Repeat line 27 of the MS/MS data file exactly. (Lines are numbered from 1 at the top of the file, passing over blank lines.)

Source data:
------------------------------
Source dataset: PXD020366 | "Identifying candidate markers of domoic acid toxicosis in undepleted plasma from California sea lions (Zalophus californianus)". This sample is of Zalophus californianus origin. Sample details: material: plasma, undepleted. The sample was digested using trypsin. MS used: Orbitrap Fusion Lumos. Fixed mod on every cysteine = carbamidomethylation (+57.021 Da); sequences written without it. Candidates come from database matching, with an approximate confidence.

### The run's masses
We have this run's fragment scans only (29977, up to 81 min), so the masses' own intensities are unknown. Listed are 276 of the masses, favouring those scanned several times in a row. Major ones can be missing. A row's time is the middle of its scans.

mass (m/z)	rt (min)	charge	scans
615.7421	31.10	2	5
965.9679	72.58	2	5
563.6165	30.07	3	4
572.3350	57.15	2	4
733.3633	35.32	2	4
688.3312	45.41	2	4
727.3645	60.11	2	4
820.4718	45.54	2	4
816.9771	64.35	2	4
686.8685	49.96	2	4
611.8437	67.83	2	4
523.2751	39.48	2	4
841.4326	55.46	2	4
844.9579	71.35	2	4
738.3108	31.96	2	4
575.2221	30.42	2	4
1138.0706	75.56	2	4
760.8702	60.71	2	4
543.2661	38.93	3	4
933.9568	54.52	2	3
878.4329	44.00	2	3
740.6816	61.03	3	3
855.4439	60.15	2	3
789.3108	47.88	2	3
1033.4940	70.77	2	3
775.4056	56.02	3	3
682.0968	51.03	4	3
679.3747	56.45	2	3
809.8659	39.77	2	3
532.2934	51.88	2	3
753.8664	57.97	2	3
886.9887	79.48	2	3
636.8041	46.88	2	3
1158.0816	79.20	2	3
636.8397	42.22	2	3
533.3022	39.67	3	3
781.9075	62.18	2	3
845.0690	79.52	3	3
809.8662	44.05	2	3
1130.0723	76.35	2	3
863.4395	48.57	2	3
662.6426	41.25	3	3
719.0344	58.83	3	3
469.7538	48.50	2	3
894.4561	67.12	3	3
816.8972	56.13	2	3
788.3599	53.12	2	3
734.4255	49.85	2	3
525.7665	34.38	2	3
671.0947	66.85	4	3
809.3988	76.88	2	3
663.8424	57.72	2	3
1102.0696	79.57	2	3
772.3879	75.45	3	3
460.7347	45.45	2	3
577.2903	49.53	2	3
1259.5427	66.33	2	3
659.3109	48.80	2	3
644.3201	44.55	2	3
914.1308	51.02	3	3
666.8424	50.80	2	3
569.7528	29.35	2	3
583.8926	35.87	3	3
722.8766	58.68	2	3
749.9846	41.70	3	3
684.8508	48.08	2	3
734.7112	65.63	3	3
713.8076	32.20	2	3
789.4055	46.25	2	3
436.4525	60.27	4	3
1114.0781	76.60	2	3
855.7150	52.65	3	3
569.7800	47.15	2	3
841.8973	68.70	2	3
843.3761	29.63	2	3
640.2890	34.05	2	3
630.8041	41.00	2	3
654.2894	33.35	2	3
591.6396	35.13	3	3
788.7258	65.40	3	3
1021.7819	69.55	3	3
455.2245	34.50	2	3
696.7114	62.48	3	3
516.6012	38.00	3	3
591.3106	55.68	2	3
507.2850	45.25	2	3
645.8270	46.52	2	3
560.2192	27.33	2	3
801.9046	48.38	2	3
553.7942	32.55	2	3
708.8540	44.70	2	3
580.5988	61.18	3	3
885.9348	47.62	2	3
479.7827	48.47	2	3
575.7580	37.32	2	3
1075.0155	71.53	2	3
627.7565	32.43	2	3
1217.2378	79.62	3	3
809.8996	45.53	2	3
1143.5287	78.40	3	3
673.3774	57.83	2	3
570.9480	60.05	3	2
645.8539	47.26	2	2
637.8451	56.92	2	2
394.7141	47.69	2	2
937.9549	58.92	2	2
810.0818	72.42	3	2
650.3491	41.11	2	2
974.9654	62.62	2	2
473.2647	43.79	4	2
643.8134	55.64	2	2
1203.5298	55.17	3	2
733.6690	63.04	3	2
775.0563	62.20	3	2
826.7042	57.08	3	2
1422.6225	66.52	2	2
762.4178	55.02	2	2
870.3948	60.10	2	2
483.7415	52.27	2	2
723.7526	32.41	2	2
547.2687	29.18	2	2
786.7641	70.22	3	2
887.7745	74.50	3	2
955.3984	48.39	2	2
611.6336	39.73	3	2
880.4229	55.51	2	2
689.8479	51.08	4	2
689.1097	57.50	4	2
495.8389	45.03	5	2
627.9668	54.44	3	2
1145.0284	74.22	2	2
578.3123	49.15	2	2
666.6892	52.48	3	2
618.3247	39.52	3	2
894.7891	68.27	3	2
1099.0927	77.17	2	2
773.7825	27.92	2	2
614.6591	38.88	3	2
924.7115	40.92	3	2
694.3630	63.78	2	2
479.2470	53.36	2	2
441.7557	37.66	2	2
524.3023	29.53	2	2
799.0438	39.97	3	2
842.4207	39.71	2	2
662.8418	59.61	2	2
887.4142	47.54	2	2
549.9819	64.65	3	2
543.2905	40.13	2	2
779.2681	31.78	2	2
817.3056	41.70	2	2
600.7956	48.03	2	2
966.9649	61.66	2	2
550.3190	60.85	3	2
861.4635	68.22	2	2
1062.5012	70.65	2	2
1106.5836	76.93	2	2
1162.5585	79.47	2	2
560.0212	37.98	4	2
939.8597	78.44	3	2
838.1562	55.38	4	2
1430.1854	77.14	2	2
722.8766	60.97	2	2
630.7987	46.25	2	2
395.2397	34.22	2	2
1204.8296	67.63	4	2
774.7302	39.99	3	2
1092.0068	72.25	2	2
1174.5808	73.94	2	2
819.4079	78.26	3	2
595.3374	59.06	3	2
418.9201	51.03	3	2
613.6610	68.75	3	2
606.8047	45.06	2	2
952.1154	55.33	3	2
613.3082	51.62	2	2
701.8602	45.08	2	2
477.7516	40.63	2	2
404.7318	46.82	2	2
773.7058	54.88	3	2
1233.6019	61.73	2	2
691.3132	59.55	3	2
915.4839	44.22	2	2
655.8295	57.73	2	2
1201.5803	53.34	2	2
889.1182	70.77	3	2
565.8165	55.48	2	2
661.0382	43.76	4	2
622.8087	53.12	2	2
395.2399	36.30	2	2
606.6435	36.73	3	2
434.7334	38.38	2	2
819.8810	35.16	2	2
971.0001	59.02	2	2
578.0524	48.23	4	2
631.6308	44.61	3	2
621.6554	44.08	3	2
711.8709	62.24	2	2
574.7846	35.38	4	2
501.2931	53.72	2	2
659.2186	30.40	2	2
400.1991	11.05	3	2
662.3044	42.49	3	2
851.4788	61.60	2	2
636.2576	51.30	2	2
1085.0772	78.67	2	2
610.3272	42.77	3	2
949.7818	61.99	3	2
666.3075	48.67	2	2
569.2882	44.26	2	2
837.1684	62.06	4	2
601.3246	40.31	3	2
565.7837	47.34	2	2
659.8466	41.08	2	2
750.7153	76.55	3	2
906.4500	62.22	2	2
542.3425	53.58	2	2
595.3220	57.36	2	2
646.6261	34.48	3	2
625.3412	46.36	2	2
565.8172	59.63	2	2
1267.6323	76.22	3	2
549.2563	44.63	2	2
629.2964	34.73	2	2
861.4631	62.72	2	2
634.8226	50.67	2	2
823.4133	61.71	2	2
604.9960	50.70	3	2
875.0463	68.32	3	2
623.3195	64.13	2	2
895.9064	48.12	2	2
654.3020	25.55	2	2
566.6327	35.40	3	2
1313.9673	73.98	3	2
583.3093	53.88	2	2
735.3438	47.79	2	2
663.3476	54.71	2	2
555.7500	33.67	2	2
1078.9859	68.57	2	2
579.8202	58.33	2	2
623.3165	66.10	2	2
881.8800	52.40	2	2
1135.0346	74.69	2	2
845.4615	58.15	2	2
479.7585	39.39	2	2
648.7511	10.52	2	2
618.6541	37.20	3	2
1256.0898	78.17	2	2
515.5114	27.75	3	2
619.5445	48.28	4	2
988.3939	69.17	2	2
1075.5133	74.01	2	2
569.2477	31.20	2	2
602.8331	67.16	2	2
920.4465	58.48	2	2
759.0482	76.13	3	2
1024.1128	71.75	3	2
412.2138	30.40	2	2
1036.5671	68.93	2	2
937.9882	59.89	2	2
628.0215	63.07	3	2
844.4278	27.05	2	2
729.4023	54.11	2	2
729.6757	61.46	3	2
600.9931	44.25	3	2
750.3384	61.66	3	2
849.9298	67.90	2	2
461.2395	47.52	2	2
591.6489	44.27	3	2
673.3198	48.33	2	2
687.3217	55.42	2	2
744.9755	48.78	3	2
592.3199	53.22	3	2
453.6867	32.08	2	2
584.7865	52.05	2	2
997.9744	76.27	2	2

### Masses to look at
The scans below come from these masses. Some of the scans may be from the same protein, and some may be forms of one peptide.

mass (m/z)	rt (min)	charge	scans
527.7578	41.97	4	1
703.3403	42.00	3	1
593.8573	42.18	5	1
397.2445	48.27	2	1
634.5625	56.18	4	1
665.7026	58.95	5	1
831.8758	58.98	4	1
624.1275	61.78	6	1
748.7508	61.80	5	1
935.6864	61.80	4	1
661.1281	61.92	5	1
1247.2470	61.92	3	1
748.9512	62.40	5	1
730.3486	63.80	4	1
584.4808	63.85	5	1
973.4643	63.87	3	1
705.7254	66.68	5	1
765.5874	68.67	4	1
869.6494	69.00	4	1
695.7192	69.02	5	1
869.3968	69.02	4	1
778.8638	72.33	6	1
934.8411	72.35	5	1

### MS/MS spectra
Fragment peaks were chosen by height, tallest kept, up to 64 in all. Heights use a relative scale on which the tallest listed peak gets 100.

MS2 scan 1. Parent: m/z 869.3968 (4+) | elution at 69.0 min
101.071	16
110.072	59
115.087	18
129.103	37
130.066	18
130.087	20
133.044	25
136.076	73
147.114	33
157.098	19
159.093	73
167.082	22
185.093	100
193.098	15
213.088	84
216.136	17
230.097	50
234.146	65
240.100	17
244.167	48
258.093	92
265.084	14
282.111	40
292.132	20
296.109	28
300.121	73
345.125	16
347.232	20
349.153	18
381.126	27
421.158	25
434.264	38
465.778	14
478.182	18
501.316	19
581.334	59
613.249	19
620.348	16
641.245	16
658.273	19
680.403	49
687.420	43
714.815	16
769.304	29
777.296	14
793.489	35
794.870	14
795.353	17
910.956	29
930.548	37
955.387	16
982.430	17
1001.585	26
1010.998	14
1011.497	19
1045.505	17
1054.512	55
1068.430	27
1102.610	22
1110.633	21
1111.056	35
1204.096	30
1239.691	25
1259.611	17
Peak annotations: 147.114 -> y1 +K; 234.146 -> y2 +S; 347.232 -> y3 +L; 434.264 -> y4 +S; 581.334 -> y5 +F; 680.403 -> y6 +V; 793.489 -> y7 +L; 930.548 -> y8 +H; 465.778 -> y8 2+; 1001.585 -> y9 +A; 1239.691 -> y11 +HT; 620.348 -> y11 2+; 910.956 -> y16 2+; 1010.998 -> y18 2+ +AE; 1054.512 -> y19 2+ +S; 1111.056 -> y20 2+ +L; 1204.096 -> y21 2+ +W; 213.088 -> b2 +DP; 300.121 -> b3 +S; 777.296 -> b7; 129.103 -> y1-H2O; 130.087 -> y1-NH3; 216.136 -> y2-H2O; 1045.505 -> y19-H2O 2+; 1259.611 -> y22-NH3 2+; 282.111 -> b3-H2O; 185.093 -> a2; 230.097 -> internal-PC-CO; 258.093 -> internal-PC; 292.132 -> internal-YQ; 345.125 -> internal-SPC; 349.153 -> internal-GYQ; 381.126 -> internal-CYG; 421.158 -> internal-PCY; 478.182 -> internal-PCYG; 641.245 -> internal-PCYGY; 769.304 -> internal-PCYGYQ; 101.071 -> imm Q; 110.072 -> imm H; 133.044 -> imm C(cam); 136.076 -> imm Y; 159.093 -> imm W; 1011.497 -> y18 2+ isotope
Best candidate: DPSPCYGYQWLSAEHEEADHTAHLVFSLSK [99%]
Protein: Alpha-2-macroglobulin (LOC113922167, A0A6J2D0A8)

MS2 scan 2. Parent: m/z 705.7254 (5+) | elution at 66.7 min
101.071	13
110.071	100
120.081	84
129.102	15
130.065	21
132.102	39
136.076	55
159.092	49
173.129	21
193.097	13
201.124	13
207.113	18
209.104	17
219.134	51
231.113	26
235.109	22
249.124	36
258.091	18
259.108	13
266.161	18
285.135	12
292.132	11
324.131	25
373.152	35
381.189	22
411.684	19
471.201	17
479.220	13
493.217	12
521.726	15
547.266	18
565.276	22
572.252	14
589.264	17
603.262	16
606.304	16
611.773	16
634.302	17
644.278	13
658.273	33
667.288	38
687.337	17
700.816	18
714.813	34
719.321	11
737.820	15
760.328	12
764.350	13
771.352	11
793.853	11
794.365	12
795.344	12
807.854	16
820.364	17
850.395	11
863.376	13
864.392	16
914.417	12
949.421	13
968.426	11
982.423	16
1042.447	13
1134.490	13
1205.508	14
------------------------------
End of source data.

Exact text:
855.4439	60.15	2	3